- Course Code
- ENAM 0245 / GSFS 0245
- Course Type
- Subject Credit
- Course Availability
This course examines women writers of the English Renaissance, placing them in a wider European context, and studying them in their roles as translators and adaptors of a wide range of humanist texts, alongside their roles as poets, dramatists and political polemicists. The course provides an opportunity to study the manuscript and print culture of a distinctive group of writers too often excluded from early-modern literary studies.
Aristocratic writing, especially that surrounding the English court, is one setting for the growth of female authorship. The works of Anne Askew, Margaret Tyler and Mary Sidney were celebrated (and defended) within their period, as well as appreciated by later readers. Many of these writings are surprising in their authorial confidence: their writing is invested in a presentation of female influence, erudition and poetic skill, and enters fully into the literary and political debate of their male counterparts. We will cover poetry, prose, allegory, fantasy, philosophy, theology and drama. The utopian fictions of Mary Wroth and Mary Sidney reward attention as early examples of the genre we now call ‘science fiction’, as well as being read as Christian allegories and as radical political treatises. Further radical discussions surrounding the morality of female authorship came to head in a series of controversies in which women, often publishing pseudonymously and anonymously, defended themselves from the ridicule and hostility of male pamphleteers.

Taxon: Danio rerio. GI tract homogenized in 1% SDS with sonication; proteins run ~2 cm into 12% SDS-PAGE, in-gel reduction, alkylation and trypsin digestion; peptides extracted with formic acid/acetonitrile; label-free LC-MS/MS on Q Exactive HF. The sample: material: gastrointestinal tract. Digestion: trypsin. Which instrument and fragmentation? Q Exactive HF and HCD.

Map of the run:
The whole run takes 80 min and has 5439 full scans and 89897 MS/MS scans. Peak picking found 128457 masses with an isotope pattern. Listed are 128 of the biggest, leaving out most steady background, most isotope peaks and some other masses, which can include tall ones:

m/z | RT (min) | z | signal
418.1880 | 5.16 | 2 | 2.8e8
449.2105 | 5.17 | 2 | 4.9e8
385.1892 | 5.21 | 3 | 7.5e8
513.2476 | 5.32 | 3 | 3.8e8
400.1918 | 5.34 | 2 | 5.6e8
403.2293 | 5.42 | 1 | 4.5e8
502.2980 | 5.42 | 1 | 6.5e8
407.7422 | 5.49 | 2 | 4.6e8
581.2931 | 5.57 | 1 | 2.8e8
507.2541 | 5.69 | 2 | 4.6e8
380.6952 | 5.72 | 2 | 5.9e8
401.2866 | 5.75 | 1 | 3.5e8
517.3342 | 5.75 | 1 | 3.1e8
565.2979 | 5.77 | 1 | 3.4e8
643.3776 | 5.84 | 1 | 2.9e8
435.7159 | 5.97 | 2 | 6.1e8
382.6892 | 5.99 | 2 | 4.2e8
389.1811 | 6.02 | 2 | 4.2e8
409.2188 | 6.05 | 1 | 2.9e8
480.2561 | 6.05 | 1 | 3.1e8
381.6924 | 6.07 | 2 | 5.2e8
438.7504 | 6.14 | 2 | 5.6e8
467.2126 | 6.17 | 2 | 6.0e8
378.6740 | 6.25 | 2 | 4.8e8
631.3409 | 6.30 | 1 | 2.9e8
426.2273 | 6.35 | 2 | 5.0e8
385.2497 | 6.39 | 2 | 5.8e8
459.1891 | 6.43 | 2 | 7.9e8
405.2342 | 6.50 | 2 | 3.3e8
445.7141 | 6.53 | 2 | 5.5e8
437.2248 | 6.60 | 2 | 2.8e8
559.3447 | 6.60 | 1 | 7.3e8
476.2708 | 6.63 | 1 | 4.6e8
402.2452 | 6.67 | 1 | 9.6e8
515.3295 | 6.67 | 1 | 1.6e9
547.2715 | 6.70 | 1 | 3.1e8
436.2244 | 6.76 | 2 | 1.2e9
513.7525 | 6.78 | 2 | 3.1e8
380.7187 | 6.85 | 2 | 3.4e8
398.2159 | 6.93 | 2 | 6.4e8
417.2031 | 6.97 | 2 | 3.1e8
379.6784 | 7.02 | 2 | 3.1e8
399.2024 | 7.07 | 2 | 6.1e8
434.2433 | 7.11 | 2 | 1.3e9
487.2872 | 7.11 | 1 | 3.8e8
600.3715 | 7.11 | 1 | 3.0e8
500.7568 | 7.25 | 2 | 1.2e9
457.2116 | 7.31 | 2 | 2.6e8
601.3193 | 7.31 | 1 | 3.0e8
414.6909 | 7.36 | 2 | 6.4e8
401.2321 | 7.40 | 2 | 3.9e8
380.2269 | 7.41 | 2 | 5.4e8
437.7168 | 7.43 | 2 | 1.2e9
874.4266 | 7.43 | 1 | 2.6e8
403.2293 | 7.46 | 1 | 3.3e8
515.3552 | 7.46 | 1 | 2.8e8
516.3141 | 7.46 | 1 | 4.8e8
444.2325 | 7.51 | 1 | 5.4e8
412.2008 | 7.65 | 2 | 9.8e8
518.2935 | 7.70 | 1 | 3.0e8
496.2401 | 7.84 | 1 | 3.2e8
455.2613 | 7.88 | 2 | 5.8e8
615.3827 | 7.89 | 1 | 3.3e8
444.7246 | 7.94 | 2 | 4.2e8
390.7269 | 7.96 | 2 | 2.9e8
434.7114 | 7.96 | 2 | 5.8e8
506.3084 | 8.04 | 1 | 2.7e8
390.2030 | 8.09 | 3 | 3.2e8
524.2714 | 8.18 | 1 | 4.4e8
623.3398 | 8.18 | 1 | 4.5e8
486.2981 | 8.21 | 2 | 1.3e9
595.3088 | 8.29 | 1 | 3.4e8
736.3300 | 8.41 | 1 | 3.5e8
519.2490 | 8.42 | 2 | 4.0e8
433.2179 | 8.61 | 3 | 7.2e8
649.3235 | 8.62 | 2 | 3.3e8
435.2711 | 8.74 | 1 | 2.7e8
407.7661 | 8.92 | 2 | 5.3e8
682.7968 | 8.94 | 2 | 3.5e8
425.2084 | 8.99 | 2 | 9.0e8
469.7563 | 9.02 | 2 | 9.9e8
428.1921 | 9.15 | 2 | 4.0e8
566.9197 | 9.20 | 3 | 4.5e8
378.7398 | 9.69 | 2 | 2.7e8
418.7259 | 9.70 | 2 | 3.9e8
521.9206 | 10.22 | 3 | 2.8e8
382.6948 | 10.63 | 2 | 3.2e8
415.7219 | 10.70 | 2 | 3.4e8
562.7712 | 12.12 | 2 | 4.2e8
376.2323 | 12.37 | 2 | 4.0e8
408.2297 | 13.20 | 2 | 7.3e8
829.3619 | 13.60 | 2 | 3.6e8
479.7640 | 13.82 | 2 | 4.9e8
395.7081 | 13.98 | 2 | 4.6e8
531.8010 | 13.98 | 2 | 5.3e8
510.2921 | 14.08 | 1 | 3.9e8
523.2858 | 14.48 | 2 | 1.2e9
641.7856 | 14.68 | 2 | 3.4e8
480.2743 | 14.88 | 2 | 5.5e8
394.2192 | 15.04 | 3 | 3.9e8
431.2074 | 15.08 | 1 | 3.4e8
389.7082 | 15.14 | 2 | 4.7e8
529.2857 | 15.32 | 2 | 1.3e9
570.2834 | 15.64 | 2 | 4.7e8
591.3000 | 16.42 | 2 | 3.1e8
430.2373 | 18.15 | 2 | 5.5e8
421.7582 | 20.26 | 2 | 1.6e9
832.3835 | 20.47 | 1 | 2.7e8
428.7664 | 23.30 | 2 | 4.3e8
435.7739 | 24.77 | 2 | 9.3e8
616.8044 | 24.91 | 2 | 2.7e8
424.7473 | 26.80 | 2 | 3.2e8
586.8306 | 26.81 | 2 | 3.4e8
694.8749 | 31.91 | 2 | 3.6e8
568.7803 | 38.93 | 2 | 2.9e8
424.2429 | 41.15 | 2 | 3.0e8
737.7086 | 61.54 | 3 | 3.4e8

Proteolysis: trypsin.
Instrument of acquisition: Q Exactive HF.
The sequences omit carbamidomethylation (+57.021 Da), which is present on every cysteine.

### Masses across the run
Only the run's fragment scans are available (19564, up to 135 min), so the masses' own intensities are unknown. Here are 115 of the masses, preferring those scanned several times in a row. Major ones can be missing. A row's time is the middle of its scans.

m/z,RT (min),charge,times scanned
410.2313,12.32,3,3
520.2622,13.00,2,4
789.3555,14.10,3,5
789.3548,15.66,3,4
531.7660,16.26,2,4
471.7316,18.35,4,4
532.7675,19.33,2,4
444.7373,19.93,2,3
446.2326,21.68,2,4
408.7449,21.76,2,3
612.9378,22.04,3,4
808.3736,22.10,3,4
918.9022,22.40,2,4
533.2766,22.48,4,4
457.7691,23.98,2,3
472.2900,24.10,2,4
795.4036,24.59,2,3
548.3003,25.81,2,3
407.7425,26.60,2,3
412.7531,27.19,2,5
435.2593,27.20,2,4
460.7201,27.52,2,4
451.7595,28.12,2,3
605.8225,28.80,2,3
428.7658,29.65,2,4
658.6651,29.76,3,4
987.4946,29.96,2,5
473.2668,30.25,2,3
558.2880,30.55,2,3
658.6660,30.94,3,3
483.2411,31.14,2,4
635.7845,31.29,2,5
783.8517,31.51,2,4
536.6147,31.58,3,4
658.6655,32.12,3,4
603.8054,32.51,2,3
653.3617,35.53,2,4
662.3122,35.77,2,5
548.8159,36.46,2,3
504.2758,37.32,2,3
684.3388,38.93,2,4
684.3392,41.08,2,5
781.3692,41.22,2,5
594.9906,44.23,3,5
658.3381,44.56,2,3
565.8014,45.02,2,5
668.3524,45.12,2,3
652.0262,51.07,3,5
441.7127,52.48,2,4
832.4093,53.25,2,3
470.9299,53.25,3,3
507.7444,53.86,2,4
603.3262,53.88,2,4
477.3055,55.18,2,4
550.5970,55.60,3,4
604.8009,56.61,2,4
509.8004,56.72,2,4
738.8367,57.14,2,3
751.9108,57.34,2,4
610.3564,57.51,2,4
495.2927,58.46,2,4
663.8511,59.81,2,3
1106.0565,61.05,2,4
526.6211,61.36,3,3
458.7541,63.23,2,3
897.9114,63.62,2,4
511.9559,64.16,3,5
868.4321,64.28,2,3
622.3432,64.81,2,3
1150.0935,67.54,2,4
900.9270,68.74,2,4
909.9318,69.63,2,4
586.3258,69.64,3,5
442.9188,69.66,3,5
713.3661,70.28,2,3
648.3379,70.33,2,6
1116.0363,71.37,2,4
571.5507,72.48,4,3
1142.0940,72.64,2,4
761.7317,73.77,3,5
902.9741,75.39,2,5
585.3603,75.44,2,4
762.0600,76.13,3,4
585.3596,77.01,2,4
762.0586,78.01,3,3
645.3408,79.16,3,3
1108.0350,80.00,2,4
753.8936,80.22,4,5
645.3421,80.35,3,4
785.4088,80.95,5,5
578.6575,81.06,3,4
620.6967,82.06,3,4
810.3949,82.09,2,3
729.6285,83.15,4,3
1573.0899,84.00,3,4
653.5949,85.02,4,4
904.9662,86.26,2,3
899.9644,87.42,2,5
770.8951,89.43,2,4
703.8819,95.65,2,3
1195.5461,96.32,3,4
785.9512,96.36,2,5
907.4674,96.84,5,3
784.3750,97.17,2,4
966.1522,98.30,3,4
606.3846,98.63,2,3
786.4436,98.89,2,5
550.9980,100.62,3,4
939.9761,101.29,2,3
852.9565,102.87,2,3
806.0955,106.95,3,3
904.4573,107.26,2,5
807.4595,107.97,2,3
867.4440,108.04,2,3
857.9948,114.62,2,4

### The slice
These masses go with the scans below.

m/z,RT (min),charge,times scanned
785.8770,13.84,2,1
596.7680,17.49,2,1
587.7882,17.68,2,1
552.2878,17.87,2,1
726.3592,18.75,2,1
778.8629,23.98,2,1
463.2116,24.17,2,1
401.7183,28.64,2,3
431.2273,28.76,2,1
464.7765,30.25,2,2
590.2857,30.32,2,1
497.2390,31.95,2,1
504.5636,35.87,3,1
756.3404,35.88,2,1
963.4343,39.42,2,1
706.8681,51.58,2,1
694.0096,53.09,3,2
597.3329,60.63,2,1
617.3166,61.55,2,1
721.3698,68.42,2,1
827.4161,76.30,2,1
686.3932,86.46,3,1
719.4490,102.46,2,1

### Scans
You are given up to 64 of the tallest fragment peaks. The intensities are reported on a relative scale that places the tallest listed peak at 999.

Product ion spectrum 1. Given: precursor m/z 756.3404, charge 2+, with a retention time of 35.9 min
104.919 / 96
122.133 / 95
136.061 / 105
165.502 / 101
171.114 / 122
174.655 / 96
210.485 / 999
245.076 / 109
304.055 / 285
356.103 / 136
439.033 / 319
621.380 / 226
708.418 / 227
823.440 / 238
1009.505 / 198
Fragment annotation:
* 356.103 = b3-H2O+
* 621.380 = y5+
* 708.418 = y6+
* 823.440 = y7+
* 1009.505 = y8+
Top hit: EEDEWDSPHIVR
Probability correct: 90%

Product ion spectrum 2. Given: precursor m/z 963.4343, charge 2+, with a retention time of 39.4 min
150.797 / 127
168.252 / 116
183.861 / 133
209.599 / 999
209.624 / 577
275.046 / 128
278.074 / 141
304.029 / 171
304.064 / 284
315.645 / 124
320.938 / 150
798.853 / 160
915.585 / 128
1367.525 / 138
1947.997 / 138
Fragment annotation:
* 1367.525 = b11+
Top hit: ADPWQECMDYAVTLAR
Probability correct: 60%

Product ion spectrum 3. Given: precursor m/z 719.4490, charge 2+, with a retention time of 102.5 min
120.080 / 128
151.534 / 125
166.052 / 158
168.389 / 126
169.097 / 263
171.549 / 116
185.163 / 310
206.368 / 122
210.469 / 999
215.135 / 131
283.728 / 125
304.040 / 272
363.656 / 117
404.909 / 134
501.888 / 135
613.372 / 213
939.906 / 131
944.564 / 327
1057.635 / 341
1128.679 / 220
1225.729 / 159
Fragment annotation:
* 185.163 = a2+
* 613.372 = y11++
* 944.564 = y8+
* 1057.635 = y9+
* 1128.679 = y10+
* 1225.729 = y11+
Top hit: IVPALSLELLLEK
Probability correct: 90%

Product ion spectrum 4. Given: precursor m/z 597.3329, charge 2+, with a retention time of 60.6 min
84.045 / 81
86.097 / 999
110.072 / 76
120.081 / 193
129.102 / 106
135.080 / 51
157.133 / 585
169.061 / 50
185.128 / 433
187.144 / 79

The study of women writers gives us a unique vantage point from which to approach the print culture and reading habits of the English Renaissance.